Free access

B. G. Dorsman, A. G. Tumboh-Oeri and T. K. Roberts

Summary. A modification of the leucocyte adherence-inhibition test was developed to study cell-mediated immunity to spermatozoa. The test is highly reproducible and requires very low numbers of leucocytes. Deposition of spermatozoa in the genital tract of the female mouse by one normal mating is sufficient to sensitize the female to sperm antigens and the degree of sensitization is independent of the number of matings and the strain of male, and is not enhanced by subsequent pregnancy.

Free access

K. S. P. BHUSHANA RAO, T. K. ROBERTS, P. L. MASSON and J. F. HEREMANS

In 1939, Sorensen & Sorensen discovered a red protein in bovine milk. This component, now usually called lactoferrin, is a glycoprotein with a γ-electrophoretic mobility, and consists of a single polypeptide chain with a molecular weight of 77,000. Like serum transferrin, it binds two ferric ions, but it differs in its amino acid composition, immunological properties and in the higher stability of its iron-complex at acid pH. These features apply to bovine as well as to human lactoferrin (Groves, 1960; Johansson, 1960; Montreuil, Tonnelat & Mullet, 1960; Blanc & Isliker, 1961; Masson & Heremans, 1968; Castellino, Fish & Mann, 1970; Querinjean, Masson & Heremans, 1971).

In the human, lactoferrin is not only found in milk but also occurs in other external secretions. It is synthesized by three types of tissues: the acini

Free access

T. K. ROBERTS, J. C. BOURSNELL, S. E. WINSOR and E. A. MUSTILL

Summary.

The temperature-dependent opalescence caused by the presence of a zinc-precipitable protein (ZPP) in boar seminal plasma has been shown to be pH-dependent.

The considerable pH increase to which boar seminal plasma is subject on exposure to air is attributed to loss of CO2 from a system with a notable paucity of titratable groups in the physiological range pH 7 to 9. This markedly affects the temperature-dependent opalescence.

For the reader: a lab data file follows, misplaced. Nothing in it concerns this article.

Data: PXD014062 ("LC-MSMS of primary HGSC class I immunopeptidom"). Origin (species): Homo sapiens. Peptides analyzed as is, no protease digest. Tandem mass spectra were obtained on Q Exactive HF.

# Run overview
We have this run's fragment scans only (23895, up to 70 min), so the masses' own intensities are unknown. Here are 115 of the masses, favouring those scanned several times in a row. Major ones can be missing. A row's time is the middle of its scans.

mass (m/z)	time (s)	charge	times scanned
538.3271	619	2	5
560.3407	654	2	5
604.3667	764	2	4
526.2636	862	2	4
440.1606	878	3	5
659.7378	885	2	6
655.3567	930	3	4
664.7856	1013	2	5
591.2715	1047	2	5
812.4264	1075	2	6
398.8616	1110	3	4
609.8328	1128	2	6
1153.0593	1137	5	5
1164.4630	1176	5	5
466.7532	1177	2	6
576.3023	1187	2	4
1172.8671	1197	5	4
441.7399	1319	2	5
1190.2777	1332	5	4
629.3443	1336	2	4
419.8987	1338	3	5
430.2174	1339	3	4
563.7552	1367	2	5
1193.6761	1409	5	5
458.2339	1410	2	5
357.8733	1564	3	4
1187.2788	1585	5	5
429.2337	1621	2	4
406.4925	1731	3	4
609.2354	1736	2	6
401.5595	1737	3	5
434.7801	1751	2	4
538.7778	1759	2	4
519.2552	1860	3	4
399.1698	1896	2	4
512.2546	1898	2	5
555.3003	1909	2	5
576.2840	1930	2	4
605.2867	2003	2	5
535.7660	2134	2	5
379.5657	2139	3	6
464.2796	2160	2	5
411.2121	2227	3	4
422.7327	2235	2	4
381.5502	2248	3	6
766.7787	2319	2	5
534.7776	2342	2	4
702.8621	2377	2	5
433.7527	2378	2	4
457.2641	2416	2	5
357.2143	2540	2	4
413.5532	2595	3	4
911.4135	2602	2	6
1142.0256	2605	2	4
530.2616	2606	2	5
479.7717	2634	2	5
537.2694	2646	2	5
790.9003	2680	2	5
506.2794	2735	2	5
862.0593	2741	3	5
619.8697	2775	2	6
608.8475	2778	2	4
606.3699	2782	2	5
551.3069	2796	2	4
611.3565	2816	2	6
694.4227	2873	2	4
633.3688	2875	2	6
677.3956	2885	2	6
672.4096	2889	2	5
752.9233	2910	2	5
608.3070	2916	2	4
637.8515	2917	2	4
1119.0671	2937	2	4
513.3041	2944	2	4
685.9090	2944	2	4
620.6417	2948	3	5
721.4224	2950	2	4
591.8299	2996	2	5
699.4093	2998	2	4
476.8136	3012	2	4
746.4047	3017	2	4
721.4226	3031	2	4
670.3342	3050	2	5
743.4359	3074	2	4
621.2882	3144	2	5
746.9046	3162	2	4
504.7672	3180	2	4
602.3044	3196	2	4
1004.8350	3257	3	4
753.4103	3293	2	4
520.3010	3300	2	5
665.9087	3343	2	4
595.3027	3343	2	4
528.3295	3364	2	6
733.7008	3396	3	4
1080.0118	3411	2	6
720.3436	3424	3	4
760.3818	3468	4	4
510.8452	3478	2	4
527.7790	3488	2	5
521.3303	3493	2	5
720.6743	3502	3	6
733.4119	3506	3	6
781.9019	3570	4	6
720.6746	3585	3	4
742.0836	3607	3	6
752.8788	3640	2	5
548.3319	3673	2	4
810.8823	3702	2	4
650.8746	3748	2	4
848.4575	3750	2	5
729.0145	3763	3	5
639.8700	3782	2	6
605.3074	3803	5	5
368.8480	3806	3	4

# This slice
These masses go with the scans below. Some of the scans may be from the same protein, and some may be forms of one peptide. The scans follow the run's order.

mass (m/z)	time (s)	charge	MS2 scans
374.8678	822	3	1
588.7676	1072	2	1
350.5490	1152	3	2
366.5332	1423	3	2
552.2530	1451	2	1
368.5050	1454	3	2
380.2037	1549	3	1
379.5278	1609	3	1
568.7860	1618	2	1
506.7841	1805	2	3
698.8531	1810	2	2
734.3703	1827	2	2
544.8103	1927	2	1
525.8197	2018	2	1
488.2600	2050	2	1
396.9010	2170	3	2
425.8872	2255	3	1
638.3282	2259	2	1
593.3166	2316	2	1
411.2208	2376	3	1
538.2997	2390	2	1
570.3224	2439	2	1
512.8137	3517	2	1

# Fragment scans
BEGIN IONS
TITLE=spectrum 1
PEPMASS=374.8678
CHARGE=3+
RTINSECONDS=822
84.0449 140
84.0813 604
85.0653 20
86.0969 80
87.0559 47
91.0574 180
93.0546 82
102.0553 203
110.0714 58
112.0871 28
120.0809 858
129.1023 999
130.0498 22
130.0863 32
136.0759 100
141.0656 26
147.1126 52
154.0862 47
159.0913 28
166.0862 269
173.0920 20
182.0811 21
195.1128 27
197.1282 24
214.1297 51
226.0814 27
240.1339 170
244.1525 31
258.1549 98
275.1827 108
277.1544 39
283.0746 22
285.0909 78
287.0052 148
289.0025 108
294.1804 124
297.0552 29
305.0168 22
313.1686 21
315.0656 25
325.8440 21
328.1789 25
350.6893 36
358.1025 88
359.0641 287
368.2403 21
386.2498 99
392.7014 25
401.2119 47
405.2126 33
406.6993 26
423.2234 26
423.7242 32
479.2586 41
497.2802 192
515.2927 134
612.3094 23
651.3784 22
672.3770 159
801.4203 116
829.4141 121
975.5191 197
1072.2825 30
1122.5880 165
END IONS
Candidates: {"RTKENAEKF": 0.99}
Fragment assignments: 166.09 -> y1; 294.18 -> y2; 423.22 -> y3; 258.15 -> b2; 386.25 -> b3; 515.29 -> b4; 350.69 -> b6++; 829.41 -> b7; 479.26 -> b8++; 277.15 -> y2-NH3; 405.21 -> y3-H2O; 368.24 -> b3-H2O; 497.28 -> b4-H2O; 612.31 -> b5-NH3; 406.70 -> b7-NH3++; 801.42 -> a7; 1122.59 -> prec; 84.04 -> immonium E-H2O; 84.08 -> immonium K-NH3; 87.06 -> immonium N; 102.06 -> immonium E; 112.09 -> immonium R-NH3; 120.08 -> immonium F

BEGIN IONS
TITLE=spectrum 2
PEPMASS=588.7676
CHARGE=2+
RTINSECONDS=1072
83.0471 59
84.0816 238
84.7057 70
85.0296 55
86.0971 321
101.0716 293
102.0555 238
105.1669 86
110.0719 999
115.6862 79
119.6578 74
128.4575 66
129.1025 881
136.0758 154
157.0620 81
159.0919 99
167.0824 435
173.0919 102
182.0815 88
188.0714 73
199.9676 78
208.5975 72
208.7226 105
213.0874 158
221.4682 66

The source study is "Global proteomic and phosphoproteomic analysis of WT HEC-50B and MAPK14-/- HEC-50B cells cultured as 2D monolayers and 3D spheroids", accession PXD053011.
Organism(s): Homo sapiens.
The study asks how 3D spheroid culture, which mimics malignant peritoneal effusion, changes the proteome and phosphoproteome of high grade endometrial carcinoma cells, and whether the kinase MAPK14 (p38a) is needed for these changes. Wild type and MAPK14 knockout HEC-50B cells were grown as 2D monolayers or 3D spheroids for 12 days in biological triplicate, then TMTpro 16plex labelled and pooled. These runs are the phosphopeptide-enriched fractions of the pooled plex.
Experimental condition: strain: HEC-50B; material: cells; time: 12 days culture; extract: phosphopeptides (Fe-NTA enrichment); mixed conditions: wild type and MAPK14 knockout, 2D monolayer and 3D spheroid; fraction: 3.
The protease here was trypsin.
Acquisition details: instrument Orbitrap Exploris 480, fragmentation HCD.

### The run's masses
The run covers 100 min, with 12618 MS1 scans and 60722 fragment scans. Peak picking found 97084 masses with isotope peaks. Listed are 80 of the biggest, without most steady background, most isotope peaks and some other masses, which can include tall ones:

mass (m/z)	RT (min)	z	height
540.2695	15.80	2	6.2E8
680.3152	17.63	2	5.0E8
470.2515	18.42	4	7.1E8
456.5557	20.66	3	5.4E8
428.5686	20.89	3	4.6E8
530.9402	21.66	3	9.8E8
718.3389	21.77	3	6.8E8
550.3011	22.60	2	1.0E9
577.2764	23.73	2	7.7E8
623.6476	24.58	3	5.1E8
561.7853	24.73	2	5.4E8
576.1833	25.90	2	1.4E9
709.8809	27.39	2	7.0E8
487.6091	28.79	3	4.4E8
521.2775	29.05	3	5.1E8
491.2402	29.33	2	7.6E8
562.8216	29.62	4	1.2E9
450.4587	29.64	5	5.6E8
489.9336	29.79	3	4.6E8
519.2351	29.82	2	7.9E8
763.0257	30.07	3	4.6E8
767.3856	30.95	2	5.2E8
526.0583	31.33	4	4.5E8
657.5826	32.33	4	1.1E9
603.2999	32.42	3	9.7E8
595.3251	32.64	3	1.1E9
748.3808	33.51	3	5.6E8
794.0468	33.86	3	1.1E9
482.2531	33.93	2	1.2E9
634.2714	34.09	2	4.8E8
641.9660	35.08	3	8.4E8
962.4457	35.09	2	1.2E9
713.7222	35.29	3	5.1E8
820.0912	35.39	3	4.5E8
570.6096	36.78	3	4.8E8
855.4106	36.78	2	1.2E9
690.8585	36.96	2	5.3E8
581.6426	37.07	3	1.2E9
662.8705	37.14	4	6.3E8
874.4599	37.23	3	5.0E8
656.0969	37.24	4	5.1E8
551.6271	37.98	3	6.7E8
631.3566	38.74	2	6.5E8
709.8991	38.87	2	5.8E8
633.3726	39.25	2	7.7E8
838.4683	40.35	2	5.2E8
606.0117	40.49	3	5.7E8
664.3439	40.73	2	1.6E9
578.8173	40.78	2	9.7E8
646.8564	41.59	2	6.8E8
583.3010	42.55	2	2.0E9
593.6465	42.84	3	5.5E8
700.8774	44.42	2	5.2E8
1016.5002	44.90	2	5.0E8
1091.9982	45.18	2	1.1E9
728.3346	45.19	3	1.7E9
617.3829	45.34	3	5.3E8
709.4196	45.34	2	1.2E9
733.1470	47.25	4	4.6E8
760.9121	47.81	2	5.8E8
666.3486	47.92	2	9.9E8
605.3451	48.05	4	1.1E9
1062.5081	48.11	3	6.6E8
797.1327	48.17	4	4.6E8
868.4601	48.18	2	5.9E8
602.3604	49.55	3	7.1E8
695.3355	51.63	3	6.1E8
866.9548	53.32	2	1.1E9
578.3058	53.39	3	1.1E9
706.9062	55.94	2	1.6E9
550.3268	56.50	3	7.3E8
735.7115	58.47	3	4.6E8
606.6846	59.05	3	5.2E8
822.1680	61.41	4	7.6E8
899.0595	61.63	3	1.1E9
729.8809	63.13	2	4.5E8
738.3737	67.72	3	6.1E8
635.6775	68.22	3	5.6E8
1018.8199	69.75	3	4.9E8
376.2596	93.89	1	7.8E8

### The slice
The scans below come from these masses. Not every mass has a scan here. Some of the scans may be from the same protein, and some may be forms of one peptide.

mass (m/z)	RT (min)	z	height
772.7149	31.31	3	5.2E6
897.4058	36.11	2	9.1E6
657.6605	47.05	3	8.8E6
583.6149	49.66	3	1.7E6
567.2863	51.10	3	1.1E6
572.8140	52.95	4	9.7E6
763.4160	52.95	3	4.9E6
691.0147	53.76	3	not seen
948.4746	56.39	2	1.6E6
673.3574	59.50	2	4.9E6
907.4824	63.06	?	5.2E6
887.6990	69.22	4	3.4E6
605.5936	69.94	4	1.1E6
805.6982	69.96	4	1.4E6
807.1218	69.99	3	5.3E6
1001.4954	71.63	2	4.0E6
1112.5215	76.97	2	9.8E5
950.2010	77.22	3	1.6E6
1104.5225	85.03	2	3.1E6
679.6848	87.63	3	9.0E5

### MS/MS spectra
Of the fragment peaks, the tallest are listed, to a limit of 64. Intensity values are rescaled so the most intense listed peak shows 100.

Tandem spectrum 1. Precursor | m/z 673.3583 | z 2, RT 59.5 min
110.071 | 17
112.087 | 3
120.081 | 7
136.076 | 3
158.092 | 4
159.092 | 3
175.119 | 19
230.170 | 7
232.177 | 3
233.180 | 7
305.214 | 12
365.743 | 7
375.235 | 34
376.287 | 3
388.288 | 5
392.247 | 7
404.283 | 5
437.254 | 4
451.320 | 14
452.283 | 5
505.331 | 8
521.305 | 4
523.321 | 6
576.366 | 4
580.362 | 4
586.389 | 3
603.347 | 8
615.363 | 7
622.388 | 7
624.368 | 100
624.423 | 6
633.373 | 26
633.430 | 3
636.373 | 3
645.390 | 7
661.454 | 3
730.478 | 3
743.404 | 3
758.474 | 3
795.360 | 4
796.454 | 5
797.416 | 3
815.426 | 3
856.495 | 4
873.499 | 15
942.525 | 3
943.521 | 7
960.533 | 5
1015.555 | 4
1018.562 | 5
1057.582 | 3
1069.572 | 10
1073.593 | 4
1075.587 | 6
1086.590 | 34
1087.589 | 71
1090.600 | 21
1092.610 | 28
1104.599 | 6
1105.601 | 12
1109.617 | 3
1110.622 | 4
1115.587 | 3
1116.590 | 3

The ZPP has been purified and the temperature-dependent opalescence of this material can be demonstrated only within a narrow range of zinc concentration in the absence of other possible ligands present in whole seminal plasma.

Free access

K. J. McDowell, D. C. Sharp, A. T. Fazleabas and R. M. Roberts

Summary. Conceptuses were obtained from pony mares on each day of pregnancy between Days 12 and 28, and on Days 39, 45, 65 and 100. Endometrium was obtained from mares at Days 12, 14, 16, 18, 39, 45, 65 and 100 of pregnancy, and from non-pregnant mares during anoestrus, during transition into the breeding season, at oestrus, or during dioestrus. Tissues were incubated in vitro for 24 h with l-[3H]leucine. Proteins synthesized and released into the culture medium were analysed by two-dimensional polyacrylamide gel electrophoresis (2-D PAGE) and fluorography.

Conceptuses obtained before Day 14 after ovulation released a characteristic pattern of labelled proteins. These included two groups of apparent isoelectric variants of relative molecular weights (M r) 30 000–40 000 (pI values 4·5–5·5 and 6–7), one group of M r ∼22 000 (pI 6·5–7), and large protein(s) that did not enter the 10% polyacrylamide gel. After Day 14 the array of labelled proteins had changed and resembled that produced by isolated yolk sac at the later stages of pregnancy studied. Included amongst these were several acidic polypeptides with M r 20 000 (pI 5–6).

The endometrial samples released an array of non-dialysable polypeptides into the culture medium. Fluorograms could be assigned to one of three general groups, with endometrium from mares within each group producing similar patterns of labelled proteins. The first group consisted of anoestrous, transitional and ovariectomized mares, and mares at oestrus or Day 1 or Day 18 after ovulation. The second group was comprised of mares at Days 12–16 of dioestrus or Days 12–18 of pregnancy. Mares from Day 39 through 100 of pregnancy made up the third group.

Keywords: embryo; horse; proteins; endometrium; electrophoresis